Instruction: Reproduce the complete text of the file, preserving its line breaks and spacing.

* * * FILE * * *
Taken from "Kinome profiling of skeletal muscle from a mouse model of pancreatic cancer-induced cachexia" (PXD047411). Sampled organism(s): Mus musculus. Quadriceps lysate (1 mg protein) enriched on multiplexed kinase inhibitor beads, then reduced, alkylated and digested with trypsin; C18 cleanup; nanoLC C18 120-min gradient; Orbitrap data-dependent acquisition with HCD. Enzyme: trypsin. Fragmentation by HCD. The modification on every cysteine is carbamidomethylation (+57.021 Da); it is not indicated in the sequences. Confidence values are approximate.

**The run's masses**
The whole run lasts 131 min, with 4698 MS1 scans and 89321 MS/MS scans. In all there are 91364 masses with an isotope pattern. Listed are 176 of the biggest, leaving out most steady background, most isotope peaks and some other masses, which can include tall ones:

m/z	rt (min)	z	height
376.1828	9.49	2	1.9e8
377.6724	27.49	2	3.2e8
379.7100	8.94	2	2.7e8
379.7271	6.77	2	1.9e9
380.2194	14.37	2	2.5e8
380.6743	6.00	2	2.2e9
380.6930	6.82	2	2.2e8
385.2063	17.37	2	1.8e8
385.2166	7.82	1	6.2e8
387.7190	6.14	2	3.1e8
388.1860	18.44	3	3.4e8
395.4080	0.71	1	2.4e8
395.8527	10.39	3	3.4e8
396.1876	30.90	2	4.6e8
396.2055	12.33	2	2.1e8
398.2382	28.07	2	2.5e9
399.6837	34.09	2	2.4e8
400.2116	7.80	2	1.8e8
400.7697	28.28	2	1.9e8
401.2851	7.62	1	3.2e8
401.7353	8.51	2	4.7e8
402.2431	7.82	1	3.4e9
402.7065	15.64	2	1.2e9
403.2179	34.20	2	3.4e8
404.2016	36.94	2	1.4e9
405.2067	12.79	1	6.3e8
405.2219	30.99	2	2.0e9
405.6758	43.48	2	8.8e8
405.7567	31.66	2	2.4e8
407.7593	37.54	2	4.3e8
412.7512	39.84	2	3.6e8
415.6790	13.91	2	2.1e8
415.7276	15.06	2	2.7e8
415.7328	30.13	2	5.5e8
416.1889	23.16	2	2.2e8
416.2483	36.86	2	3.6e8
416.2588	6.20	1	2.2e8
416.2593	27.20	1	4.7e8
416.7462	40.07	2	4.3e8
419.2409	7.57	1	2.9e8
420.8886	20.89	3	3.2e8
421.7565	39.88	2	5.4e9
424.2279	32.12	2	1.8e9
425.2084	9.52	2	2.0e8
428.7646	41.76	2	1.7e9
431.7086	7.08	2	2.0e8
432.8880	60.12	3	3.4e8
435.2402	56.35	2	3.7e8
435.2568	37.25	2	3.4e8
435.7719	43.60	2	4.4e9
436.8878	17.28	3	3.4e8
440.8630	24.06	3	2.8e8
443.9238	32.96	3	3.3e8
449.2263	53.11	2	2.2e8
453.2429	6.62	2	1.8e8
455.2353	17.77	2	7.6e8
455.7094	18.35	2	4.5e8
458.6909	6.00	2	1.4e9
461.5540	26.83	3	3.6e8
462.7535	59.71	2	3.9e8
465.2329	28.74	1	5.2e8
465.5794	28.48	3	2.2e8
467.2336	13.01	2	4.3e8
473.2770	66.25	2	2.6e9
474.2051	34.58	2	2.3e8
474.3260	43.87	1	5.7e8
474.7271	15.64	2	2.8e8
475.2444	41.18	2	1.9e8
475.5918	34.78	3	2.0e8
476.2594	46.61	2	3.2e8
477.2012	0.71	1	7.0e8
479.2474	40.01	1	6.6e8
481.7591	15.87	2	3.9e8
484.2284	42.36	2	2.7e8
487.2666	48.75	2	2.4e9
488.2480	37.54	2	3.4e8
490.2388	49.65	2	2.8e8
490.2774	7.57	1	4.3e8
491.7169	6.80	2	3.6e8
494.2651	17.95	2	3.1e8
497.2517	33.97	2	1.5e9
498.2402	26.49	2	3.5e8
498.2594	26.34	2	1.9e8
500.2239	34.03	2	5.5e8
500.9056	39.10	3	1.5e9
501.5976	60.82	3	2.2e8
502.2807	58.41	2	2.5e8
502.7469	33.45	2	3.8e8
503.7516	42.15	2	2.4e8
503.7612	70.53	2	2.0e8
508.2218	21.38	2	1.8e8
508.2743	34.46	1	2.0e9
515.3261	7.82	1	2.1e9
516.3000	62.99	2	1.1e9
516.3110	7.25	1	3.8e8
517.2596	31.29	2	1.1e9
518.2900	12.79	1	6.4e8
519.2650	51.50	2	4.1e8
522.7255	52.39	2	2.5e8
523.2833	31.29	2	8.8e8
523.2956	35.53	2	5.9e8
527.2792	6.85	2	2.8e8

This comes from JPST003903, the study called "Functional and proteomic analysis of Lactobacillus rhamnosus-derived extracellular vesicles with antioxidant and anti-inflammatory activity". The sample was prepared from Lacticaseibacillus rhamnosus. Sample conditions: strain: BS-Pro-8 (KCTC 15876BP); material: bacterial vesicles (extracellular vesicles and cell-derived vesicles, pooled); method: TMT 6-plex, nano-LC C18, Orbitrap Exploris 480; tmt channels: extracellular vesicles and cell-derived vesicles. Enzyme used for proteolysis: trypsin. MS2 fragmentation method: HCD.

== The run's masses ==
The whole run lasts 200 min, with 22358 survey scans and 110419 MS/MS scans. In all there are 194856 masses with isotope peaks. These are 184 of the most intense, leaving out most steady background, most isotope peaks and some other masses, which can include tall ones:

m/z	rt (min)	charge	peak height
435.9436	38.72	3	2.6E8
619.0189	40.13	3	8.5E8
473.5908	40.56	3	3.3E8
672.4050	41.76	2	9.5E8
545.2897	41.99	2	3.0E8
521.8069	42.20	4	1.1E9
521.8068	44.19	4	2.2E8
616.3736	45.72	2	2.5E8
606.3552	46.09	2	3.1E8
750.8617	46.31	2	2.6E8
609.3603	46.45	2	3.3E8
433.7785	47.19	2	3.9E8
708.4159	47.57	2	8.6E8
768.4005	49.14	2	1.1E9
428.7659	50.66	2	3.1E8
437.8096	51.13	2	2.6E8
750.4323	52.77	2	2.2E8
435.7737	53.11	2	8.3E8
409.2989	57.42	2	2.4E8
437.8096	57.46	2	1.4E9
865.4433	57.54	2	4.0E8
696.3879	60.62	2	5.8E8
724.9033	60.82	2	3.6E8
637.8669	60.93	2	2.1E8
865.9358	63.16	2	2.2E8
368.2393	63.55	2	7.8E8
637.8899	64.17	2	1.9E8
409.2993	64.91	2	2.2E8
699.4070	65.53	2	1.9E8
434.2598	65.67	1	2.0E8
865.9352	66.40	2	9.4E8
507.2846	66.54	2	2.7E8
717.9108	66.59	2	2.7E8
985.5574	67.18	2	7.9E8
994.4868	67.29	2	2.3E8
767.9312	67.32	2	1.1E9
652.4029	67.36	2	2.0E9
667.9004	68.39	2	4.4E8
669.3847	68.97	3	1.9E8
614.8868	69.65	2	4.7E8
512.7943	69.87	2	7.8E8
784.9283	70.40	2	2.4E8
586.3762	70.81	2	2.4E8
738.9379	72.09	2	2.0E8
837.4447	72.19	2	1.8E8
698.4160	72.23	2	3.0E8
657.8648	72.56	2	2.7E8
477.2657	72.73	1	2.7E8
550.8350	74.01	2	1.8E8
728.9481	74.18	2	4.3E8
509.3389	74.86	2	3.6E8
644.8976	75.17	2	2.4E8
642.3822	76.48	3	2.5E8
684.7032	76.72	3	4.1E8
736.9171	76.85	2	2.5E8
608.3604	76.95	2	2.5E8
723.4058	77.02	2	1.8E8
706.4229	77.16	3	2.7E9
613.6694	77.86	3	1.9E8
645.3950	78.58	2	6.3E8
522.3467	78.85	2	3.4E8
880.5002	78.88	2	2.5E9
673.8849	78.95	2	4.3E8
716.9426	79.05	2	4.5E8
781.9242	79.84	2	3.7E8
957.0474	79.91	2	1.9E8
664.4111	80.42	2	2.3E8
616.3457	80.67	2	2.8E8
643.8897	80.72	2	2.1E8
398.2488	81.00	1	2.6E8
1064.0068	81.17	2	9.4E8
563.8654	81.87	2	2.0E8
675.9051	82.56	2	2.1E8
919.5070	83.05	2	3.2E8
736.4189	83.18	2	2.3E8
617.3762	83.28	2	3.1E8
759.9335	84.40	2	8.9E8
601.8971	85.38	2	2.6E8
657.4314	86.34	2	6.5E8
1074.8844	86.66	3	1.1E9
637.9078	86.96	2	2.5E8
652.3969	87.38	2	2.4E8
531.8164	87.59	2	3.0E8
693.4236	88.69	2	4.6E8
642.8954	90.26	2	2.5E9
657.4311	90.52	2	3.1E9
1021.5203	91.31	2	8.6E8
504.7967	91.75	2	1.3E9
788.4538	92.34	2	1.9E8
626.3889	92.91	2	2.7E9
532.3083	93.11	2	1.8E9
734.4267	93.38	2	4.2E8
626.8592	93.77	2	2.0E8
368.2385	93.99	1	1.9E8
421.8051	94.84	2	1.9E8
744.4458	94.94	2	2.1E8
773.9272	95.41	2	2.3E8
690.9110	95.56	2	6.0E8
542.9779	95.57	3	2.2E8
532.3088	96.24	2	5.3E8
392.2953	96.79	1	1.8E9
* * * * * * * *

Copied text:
Taken from "Kinome profiling of skeletal muscle from a mouse model of pancreatic cancer-induced cachexia" (PXD047411). Sampled organism(s): Mus musculus. Quadriceps lysate (1 mg protein) enriched on multiplexed kinase inhibitor beads, then reduced, alkylated and digested with trypsin; C18 cleanup; nanoLC C18 120-min gradient; Orbitrap data-dependent acquisition with HCD. Enzyme: trypsin. Fragmentation by HCD. The modification on every cysteine is carbamidomethylation (+57.021 Da); it is not indicated in the sequences. Confidence values are approximate.

**The run's masses**
The whole run lasts 131 min, with 4698 MS1 scans and 89321 MS/MS scans. In all there are 91364 masses with an isotope pattern. Listed are 176 of the biggest, leaving out most steady background, most isotope peaks and some other masses, which can include tall ones:

m/z	rt (min)	z	height
376.1828	9.49	2	1.9e8
377.6724	27.49	2	3.2e8
379.7100	8.94	2	2.7e8
379.7271	6.77	2	1.9e9
380.2194	14.37	2	2.5e8
380.6743	6.00	2	2.2e9
380.6930	6.82	2	2.2e8
385.2063	17.37	2	1.8e8
385.2166	7.82	1	6.2e8
387.7190	6.14	2	3.1e8
388.1860	18.44	3	3.4e8
395.4080	0.71	1	2.4e8
395.8527	10.39	3	3.4e8
396.1876	30.90	2	4.6e8
396.2055	12.33	2	2.1e8
398.2382	28.07	2	2.5e9
399.6837	34.09	2	2.4e8
400.2116	7.80	2	1.8e8
400.7697	28.28	2	1.9e8
401.2851	7.62	1	3.2e8
401.7353	8.51	2	4.7e8
402.2431	7.82	1	3.4e9
402.7065	15.64	2	1.2e9
403.2179	34.20	2	3.4e8
404.2016	36.94	2	1.4e9
405.2067	12.79	1	6.3e8
405.2219	30.99	2	2.0e9
405.6758	43.48	2	8.8e8
405.7567	31.66	2	2.4e8
407.7593	37.54	2	4.3e8
412.7512	39.84	2	3.6e8
415.6790	13.91	2	2.1e8
415.7276	15.06	2	2.7e8
415.7328	30.13	2	5.5e8
416.1889	23.16	2	2.2e8
416.2483	36.86	2	3.6e8
416.2588	6.20	1	2.2e8
416.2593	27.20	1	4.7e8
416.7462	40.07	2	4.3e8
419.2409	7.57	1	2.9e8
420.8886	20.89	3	3.2e8
421.7565	39.88	2	5.4e9
424.2279	32.12	2	1.8e9
425.2084	9.52	2	2.0e8
428.7646	41.76	2	1.7e9
431.7086	7.08	2	2.0e8
432.8880	60.12	3	3.4e8
435.2402	56.35	2	3.7e8
435.2568	37.25	2	3.4e8
435.7719	43.60	2	4.4e9
436.8878	17.28	3	3.4e8
440.8630	24.06	3	2.8e8
443.9238	32.96	3	3.3e8
449.2263	53.11	2	2.2e8
453.2429	6.62	2	1.8e8
455.2353	17.77	2	7.6e8
455.7094	18.35	2	4.5e8
458.6909	6.00	2	1.4e9
461.5540	26.83	3	3.6e8
462.7535	59.71	2	3.9e8
465.2329	28.74	1	5.2e8
465.5794	28.48	3	2.2e8
467.2336	13.01	2	4.3e8
473.2770	66.25	2	2.6e9
474.2051	34.58	2	2.3e8
474.3260	43.87	1	5.7e8
474.7271	15.64	2	2.8e8
475.2444	41.18	2	1.9e8
475.5918	34.78	3	2.0e8
476.2594	46.61	2	3.2e8
477.2012	0.71	1	7.0e8
479.2474	40.01	1	6.6e8
481.7591	15.87	2	3.9e8
484.2284	42.36	2	2.7e8
487.2666	48.75	2	2.4e9
488.2480	37.54	2	3.4e8
490.2388	49.65	2	2.8e8
490.2774	7.57	1	4.3e8
491.7169	6.80	2	3.6e8
494.2651	17.95	2	3.1e8
497.2517	33.97	2	1.5e9
498.2402	26.49	2	3.5e8
498.2594	26.34	2	1.9e8
500.2239	34.03	2	5.5e8
500.9056	39.10	3	1.5e9
501.5976	60.82	3	2.2e8
502.2807	58.41	2	2.5e8
502.7469	33.45	2	3.8e8
503.7516	42.15	2	2.4e8
503.7612	70.53	2	2.0e8
508.2218	21.38	2	1.8e8
508.2743	34.46	1	2.0e9
515.3261	7.82	1	2.1e9
516.3000	62.99	2	1.1e9
516.3110	7.25	1	3.8e8
517.2596	31.29	2	1.1e9
518.2900	12.79	1	6.4e8
519.2650	51.50	2	4.1e8
522.7255	52.39	2	2.5e8
523.2833	31.29	2	8.8e8
523.2956	35.53	2	5.9e8
527.2792	6.85	2	2.8e8

This comes from JPST003903, the study called "Functional and proteomic analysis of Lactobacillus rhamnosus-derived extracellular vesicles with antioxidant and anti-inflammatory activity". The sample was prepared from Lacticaseibacillus rhamnosus. Sample conditions: strain: BS-Pro-8 (KCTC 15876BP); material: bacterial vesicles (extracellular vesicles and cell-derived vesicles, pooled); method: TMT 6-plex, nano-LC C18, Orbitrap Exploris 480; tmt channels: extracellular vesicles and cell-derived vesicles. Enzyme used for proteolysis: trypsin. MS2 fragmentation method: HCD.

== The run's masses ==
The whole run lasts 200 min, with 22358 survey scans and 110419 MS/MS scans. In all there are 194856 masses with isotope peaks. These are 184 of the most intense, leaving out most steady background, most isotope peaks and some other masses, which can include tall ones:

m/z	rt (min)	charge	peak height
435.9436	38.72	3	2.6E8
619.0189	40.13	3	8.5E8
473.5908	40.56	3	3.3E8
672.4050	41.76	2	9.5E8
545.2897	41.99	2	3.0E8
521.8069	42.20	4	1.1E9
521.8068	44.19	4	2.2E8
616.3736	45.72	2	2.5E8
606.3552	46.09	2	3.1E8
750.8617	46.31	2	2.6E8
609.3603	46.45	2	3.3E8
433.7785	47.19	2	3.9E8
708.4159	47.57	2	8.6E8
768.4005	49.14	2	1.1E9
428.7659	50.66	2	3.1E8
437.8096	51.13	2	2.6E8
750.4323	52.77	2	2.2E8
435.7737	53.11	2	8.3E8
409.2989	57.42	2	2.4E8
437.8096	57.46	2	1.4E9
865.4433	57.54	2	4.0E8
696.3879	60.62	2	5.8E8
724.9033	60.82	2	3.6E8
637.8669	60.93	2	2.1E8
865.9358	63.16	2	2.2E8
368.2393	63.55	2	7.8E8
637.8899	64.17	2	1.9E8
409.2993	64.91	2	2.2E8
699.4070	65.53	2	1.9E8
434.2598	65.67	1	2.0E8
865.9352	66.40	2	9.4E8
507.2846	66.54	2	2.7E8
717.9108	66.59	2	2.7E8
985.5574	67.18	2	7.9E8
994.4868	67.29	2	2.3E8
767.9312	67.32	2	1.1E9
652.4029	67.36	2	2.0E9
667.9004	68.39	2	4.4E8
669.3847	68.97	3	1.9E8
614.8868	69.65	2	4.7E8
512.7943	69.87	2	7.8E8
784.9283	70.40	2	2.4E8
586.3762	70.81	2	2.4E8
738.9379	72.09	2	2.0E8
837.4447	72.19	2	1.8E8
698.4160	72.23	2	3.0E8
657.8648	72.56	2	2.7E8
477.2657	72.73	1	2.7E8
550.8350	74.01	2	1.8E8
728.9481	74.18	2	4.3E8
509.3389	74.86	2	3.6E8
644.8976	75.17	2	2.4E8
642.3822	76.48	3	2.5E8
684.7032	76.72	3	4.1E8
736.9171	76.85	2	2.5E8
608.3604	76.95	2	2.5E8
723.4058	77.02	2	1.8E8
706.4229	77.16	3	2.7E9
613.6694	77.86	3	1.9E8
645.3950	78.58	2	6.3E8
522.3467	78.85	2	3.4E8
880.5002	78.88	2	2.5E9
673.8849	78.95	2	4.3E8
716.9426	79.05	2	4.5E8
781.9242	79.84	2	3.7E8
957.0474	79.91	2	1.9E8
664.4111	80.42	2	2.3E8
616.3457	80.67	2	2.8E8
643.8897	80.72	2	2.1E8
398.2488	81.00	1	2.6E8
1064.0068	81.17	2	9.4E8
563.8654	81.87	2	2.0E8
675.9051	82.56	2	2.1E8
919.5070	83.05	2	3.2E8
736.4189	83.18	2	2.3E8
617.3762	83.28	2	3.1E8
759.9335	84.40	2	8.9E8
601.8971	85.38	2	2.6E8
657.4314	86.34	2	6.5E8
1074.8844	86.66	3	1.1E9
637.9078	86.96	2	2.5E8
652.3969	87.38	2	2.4E8
531.8164	87.59	2	3.0E8
693.4236	88.69	2	4.6E8
642.8954	90.26	2	2.5E9
657.4311	90.52	2	3.1E9
1021.5203	91.31	2	8.6E8
504.7967	91.75	2	1.3E9
788.4538	92.34	2	1.9E8
626.3889	92.91	2	2.7E9
532.3083	93.11	2	1.8E9
734.4267	93.38	2	4.2E8
626.8592	93.77	2	2.0E8
368.2385	93.99	1	1.9E8
421.8051	94.84	2	1.9E8
744.4458	94.94	2	2.1E8
773.9272	95.41	2	2.3E8
690.9110	95.56	2	6.0E8
542.9779	95.57	3	2.2E8
532.3088	96.24	2	5.3E8
392.2953	96.79	1	1.8E9